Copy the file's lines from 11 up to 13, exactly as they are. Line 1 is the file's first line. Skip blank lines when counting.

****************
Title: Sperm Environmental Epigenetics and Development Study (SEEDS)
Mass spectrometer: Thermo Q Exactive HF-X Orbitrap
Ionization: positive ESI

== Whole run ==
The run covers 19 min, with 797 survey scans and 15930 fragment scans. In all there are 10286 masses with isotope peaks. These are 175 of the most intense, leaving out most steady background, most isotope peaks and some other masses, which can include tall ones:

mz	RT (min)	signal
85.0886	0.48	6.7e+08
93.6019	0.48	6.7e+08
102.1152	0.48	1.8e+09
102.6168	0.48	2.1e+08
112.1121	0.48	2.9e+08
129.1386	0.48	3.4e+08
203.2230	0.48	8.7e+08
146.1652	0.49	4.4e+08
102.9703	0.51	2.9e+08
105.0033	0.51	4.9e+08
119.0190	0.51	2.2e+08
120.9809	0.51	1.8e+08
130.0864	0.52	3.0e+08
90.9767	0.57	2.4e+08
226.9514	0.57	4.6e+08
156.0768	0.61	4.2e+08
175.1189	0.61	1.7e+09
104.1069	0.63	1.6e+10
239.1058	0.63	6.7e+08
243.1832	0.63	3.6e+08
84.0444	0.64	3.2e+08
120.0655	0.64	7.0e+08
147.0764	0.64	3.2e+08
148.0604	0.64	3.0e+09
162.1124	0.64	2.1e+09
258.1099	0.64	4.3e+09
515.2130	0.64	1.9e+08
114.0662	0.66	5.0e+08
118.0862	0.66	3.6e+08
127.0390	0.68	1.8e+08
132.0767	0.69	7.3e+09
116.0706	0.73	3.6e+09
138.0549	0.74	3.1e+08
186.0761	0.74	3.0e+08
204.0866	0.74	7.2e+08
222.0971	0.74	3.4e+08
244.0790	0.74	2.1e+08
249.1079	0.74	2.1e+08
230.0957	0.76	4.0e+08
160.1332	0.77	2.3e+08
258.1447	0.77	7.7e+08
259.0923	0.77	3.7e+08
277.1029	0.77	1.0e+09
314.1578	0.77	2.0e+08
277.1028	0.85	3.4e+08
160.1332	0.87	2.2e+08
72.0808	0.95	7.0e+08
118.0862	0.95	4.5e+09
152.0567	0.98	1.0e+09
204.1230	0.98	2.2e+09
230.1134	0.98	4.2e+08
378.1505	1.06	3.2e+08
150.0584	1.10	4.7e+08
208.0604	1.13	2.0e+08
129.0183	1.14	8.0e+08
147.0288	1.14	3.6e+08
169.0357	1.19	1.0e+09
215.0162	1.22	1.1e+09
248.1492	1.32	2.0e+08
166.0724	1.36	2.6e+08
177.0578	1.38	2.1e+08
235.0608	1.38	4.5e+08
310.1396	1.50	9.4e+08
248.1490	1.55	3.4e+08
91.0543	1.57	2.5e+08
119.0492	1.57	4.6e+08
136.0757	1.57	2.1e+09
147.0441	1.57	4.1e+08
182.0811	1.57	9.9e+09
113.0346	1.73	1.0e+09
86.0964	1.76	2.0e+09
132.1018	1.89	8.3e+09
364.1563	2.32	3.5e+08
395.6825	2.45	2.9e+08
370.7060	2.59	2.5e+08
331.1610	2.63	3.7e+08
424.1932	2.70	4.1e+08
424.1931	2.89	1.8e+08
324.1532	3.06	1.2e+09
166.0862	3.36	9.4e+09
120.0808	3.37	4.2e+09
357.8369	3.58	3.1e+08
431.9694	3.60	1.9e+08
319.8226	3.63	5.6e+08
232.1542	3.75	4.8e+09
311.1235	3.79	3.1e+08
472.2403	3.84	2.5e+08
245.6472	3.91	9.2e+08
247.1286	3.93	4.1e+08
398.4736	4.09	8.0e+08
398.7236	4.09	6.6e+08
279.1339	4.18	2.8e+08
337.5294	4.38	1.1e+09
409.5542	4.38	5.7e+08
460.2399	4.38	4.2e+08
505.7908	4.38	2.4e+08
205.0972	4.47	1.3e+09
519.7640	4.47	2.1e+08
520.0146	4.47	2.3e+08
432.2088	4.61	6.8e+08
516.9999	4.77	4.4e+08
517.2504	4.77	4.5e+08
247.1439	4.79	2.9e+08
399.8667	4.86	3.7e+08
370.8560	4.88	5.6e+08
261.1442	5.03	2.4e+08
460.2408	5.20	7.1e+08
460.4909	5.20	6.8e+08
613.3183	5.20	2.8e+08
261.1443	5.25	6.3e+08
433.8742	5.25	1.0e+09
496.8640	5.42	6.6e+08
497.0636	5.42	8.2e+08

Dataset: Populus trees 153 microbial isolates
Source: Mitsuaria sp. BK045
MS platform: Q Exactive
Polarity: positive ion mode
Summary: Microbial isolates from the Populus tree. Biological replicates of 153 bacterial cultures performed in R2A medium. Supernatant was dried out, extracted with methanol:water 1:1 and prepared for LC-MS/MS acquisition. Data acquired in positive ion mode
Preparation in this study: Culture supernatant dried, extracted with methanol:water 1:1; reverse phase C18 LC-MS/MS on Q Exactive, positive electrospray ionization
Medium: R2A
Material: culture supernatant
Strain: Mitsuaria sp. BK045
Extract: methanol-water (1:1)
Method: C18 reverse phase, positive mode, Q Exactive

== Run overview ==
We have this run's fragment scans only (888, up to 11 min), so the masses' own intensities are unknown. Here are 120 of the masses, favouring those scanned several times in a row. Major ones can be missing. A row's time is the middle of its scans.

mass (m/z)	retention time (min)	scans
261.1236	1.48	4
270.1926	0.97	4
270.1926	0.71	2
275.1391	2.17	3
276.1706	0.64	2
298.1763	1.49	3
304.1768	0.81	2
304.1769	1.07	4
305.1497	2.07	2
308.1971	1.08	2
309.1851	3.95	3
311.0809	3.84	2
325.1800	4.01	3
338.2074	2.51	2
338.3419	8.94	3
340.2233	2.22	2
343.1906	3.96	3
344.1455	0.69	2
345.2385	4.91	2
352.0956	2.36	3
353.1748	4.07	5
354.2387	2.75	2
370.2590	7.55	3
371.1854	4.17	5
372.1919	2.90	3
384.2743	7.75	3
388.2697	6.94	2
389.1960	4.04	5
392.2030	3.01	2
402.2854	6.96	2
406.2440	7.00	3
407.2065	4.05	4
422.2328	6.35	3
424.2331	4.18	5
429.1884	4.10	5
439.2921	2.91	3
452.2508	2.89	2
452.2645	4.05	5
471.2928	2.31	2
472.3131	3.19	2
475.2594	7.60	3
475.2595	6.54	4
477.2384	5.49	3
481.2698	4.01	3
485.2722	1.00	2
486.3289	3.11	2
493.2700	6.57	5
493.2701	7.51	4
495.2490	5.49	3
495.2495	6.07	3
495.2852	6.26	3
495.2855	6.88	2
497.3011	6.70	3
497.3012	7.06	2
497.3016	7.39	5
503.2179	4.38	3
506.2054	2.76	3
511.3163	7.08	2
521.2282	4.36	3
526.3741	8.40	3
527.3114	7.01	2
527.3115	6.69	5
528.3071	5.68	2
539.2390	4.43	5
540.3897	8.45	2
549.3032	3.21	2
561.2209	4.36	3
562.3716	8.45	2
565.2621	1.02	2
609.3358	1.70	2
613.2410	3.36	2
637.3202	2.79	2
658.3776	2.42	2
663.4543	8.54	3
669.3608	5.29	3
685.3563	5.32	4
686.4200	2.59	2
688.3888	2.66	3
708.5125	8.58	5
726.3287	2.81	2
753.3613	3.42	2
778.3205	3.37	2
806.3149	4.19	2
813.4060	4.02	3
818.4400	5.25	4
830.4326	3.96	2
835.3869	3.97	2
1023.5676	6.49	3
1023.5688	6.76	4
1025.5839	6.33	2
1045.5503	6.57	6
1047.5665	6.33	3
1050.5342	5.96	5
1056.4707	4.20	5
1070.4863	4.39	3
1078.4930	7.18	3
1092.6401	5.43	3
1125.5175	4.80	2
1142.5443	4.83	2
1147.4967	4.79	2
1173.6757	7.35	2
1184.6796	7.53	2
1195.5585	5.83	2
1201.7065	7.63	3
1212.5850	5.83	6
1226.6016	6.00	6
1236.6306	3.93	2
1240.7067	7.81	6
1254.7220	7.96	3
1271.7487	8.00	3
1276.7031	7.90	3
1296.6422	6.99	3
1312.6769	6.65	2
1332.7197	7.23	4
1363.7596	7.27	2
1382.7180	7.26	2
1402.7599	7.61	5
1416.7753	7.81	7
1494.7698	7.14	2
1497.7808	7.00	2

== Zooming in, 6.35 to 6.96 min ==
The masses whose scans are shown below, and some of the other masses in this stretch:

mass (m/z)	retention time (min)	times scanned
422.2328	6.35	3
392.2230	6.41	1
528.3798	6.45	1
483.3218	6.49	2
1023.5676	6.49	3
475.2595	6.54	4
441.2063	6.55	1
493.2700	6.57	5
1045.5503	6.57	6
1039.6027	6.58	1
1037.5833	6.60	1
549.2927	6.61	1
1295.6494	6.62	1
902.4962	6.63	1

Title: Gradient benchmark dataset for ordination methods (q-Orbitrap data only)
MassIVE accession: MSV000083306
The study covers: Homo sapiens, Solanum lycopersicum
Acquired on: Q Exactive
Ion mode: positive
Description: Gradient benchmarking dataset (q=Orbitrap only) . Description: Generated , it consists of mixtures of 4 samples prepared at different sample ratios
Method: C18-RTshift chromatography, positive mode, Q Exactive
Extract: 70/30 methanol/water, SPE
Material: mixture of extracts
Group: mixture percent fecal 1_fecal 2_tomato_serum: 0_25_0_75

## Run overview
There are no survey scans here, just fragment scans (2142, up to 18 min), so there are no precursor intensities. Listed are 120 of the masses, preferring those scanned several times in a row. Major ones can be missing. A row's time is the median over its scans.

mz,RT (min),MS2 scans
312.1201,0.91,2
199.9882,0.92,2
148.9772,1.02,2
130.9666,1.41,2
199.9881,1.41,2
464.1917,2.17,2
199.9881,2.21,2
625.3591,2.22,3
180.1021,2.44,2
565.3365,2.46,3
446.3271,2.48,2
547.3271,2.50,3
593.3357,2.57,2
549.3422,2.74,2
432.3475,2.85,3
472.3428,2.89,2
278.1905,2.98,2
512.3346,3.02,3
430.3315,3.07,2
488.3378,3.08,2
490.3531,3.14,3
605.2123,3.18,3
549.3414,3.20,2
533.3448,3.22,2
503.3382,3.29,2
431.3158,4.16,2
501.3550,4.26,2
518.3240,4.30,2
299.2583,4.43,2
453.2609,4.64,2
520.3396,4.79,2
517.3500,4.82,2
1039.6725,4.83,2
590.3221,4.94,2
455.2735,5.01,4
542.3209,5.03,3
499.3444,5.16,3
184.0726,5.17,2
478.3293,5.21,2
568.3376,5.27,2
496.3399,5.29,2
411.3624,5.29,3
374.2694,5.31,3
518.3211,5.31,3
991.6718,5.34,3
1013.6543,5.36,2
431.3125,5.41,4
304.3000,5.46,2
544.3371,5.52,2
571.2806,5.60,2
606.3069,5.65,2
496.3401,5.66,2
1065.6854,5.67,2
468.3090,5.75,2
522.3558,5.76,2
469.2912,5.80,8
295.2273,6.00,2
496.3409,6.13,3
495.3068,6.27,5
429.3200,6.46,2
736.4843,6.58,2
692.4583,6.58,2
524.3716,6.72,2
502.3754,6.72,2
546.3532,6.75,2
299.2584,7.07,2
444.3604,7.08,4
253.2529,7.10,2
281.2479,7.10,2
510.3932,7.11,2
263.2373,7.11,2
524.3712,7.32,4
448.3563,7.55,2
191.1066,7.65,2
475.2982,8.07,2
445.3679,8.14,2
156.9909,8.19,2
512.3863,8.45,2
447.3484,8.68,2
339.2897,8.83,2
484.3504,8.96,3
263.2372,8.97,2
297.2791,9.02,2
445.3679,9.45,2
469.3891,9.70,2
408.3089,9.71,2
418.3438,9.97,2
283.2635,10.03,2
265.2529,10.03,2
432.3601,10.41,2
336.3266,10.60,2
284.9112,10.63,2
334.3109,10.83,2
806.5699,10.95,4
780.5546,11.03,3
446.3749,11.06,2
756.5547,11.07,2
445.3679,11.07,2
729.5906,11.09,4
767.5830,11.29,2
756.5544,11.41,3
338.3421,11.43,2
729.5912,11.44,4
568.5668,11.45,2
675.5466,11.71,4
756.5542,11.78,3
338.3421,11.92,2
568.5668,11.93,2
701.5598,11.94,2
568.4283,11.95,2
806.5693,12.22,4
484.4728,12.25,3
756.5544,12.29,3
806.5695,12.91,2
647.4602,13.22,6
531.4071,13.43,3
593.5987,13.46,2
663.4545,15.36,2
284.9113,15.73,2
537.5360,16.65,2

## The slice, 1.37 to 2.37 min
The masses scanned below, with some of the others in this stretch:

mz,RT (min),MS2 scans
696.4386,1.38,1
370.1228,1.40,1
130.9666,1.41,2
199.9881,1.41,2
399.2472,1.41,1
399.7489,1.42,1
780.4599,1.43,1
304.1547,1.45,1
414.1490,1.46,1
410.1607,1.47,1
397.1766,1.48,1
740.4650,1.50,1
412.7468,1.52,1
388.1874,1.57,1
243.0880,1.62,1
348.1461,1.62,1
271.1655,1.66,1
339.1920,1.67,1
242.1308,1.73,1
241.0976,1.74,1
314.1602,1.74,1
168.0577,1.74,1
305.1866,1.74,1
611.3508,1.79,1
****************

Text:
112.1121	0.48	2.9e+08
129.1386	0.48	3.4e+08
203.2230	0.48	8.7e+08